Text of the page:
Release the bats: goth style has returned.
This week, Kourtney Kardashian visited Venice with her boyfriend, Blink-182’s Travis Barker, trading in Balmain bodycon for black leather trousers from Rick Owens and studded mules from Givenchy. Selena Gomez appeared on the cover of Elle US with fishnet tights, a choker and blonde bob – more Courtney Love than Marilyn Monroe. While singer Halsey has accompanied her new album (made with goth legend Nine Inch Nail’s Trent Reznor) with mournful black, vintage Dolce and Gabbana.
“Goth signals danger. It disrupts, but not too much,” says ProfCatherine Spooner of Lancaster University. “Flirting with goth is a perfect way for celebrities safely to give their identity an edge.”
The subculture has been trending recently, hair horns and platform heels are popular, while searches for “goth fashion” have increased by 21% year on year, according to jewellerybox.
“There days there’s more fluidity to the look as opposed to it being a set style,” says Daisy Davidson, who runs Hysteric Fashion, a street style page documenting alternative fashion. “It often seems to be a mix of goth and emo, as opposed to one standalone scene like it was in the 80s.”
Other believe the darkness of goth is an appropriate response to Covid-19.
“Many features of gothic narrative such as haunting, monstrosity and the undead are very easily read as social and political metaphors,” Spooner says. “Coming out of the pandemic may be likened to rising again, returning to life after tomb-life incarceration,” says Prof Nick Groom, the co-author of CoronaGothic: Cultures of the Pandemic.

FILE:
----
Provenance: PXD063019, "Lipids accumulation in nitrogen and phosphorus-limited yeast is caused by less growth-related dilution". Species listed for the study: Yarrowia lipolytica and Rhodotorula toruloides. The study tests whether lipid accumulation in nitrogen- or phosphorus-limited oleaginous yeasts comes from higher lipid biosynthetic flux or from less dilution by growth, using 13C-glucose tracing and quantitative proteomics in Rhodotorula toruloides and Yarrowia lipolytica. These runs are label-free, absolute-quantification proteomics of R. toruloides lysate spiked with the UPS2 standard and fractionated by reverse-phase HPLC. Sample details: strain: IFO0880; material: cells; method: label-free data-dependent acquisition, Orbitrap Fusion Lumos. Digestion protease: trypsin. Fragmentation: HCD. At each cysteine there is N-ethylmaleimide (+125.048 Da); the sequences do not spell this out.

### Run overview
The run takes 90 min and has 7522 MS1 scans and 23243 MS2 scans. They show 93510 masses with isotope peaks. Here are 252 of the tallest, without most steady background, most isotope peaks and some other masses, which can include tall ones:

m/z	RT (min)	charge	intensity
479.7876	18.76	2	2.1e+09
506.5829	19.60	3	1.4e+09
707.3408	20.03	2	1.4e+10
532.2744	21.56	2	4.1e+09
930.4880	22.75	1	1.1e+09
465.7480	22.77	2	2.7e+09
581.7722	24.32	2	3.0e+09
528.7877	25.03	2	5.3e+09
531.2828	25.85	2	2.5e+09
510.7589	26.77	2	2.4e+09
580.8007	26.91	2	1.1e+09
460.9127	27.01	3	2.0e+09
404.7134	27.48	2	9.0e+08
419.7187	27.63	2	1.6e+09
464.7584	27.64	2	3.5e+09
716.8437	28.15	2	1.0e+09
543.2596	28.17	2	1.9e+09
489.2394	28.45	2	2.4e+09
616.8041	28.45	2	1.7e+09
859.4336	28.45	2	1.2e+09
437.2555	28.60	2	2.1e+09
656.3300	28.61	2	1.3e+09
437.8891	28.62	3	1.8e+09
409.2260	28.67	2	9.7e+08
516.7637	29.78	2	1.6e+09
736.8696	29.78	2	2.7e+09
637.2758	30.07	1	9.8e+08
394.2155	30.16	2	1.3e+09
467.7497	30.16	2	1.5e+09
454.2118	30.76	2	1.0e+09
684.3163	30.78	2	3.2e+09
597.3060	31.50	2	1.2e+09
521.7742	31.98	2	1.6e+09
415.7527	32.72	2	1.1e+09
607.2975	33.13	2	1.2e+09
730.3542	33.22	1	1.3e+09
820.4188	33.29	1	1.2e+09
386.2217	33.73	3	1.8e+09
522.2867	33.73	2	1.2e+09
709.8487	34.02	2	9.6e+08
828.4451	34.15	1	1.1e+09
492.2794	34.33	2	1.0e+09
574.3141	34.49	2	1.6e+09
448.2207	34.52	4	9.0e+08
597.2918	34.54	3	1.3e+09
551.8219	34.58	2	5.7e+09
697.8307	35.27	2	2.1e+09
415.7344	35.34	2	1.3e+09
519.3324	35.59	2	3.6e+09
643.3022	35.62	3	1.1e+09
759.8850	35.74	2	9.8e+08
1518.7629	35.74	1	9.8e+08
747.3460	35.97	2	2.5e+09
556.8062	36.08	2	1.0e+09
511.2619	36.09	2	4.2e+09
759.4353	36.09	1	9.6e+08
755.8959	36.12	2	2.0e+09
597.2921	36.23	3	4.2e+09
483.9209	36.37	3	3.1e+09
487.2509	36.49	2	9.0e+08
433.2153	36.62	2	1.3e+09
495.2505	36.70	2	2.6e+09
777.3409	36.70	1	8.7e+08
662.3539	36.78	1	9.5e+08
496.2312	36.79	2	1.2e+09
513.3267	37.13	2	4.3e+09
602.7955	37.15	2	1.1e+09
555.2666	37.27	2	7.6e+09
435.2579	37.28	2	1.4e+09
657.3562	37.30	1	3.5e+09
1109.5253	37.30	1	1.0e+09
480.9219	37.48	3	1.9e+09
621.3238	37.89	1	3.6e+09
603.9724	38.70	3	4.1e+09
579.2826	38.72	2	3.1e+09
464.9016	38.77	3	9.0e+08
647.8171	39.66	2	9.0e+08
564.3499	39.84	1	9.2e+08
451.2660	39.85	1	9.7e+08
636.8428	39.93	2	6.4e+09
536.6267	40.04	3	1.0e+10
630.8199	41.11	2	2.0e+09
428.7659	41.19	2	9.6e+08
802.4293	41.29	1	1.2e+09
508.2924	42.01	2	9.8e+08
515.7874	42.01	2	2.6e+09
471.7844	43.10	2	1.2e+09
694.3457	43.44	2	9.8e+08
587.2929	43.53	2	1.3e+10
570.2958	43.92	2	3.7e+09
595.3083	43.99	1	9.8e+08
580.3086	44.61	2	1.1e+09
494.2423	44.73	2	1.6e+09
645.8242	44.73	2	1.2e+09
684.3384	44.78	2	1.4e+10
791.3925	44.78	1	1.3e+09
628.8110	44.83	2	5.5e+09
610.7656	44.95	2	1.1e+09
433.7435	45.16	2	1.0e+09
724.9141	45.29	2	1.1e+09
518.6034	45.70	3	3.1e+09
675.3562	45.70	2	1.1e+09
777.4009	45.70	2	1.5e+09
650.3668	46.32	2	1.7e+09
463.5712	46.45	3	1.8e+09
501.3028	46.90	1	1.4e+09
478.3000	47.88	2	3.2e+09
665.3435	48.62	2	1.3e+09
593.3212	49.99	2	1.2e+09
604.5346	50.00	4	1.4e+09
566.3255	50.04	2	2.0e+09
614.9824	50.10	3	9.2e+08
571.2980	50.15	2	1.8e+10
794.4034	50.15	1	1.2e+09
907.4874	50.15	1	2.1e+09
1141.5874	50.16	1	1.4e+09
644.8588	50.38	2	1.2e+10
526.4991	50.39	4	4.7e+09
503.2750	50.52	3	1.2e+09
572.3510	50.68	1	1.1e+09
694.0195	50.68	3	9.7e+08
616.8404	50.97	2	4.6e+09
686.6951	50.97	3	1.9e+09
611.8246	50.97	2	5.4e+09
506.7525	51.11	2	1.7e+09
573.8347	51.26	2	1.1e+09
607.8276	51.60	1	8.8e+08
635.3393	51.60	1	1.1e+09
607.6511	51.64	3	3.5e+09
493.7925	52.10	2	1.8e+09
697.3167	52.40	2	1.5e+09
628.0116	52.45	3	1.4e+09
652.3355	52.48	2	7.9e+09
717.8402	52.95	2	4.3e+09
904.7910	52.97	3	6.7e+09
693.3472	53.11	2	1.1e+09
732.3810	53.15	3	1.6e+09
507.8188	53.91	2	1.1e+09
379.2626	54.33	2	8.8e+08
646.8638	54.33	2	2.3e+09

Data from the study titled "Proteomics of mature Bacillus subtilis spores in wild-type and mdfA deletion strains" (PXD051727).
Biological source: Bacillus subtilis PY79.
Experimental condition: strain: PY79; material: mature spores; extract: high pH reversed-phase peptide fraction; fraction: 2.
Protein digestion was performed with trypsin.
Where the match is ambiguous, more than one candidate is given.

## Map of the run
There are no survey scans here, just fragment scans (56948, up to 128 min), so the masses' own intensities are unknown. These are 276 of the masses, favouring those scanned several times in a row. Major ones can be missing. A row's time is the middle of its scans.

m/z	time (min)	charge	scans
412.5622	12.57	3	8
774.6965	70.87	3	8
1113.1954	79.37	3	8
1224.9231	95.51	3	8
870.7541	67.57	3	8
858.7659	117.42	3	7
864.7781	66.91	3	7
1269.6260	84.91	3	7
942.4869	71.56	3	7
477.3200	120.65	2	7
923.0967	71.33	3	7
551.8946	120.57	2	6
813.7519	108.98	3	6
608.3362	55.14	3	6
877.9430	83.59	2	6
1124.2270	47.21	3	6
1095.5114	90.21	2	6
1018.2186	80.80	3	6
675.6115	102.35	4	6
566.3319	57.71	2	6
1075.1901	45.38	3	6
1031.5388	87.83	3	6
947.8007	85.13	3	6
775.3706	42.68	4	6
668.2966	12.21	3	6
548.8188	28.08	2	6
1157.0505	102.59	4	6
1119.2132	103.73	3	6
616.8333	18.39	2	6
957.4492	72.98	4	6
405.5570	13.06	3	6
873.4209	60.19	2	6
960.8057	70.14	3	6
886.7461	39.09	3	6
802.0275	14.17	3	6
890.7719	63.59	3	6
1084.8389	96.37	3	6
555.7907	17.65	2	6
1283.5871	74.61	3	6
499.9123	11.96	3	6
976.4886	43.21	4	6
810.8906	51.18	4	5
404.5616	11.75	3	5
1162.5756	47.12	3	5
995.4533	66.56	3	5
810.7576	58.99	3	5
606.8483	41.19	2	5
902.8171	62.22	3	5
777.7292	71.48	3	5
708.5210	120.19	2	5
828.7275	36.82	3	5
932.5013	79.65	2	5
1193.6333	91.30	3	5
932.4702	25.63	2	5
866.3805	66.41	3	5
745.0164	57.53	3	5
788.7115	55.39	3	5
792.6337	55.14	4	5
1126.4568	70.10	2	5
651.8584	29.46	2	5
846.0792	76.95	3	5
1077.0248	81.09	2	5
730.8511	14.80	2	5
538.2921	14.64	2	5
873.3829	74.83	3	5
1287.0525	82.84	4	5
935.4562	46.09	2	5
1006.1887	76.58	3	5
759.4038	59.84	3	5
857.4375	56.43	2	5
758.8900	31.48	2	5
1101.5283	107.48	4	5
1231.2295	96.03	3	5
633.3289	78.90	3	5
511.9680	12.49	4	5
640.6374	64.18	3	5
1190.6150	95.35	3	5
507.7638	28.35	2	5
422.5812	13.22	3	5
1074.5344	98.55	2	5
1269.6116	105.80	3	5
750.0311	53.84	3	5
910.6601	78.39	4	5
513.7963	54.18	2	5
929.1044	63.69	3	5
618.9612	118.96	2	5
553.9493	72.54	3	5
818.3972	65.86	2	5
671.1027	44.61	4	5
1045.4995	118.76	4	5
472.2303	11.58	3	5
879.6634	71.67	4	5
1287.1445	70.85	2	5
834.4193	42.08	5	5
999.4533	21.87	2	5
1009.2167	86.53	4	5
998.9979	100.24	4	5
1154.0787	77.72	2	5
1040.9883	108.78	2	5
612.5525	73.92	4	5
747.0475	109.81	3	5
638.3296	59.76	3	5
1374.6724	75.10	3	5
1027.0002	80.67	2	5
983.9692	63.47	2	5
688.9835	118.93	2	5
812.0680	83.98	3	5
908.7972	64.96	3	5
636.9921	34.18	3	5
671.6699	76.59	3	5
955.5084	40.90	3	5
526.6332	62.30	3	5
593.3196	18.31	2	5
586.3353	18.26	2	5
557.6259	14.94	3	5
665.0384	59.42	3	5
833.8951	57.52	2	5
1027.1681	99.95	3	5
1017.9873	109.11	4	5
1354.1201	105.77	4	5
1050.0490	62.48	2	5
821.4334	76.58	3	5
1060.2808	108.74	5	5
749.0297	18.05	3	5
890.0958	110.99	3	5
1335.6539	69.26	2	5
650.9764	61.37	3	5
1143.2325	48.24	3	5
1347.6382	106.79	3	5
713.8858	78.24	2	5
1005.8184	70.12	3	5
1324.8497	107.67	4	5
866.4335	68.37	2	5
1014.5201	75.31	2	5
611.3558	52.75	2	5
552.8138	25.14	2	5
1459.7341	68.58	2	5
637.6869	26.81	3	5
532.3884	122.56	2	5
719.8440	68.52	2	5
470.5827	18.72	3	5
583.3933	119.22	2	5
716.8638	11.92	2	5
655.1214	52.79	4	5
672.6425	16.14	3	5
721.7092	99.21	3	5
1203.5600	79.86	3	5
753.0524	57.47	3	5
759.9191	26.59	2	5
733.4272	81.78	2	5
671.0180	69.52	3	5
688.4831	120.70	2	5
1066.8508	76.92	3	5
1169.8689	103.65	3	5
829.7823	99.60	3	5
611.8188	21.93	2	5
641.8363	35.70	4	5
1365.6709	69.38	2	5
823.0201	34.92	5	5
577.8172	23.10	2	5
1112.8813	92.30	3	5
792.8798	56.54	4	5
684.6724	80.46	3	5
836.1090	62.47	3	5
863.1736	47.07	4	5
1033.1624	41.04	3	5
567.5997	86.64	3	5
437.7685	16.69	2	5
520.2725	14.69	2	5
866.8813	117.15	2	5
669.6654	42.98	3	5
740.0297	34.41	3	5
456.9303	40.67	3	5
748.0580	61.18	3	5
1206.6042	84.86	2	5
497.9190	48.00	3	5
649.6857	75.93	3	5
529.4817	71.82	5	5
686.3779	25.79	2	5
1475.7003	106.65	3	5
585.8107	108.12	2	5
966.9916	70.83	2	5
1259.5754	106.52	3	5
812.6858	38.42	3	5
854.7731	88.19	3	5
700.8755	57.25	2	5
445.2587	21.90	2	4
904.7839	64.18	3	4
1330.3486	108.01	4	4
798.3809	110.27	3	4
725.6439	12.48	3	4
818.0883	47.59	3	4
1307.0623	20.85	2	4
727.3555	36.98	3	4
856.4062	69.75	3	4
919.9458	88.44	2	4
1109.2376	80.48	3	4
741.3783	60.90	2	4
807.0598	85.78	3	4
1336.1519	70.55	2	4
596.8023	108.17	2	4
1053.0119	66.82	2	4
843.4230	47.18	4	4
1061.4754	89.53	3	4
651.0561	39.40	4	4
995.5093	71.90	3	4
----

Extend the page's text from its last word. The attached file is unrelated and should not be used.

Spooner also sees the rise of goth as a counternarrative to cottagecore and the “back to the country” aesthetic. “In gothic fiction and film, the country is rarely a place for rest and relaxation – it’s where dark things happen to unwary city-dwellers,” she says. “And that evokes the fact that in western countries the countryside is where some of our most difficult politics are currently playing out, from climate change to rural conservatism.”
For Spooner, the trend, by its very nature, is cyclical. “Goth is intrinsically tied up with the past returning,” she says. “It’s rooted in cultural ideas of historical revival, uncanny returns and haunting. This is the latest iteration of the cycle and it won’t be the last.”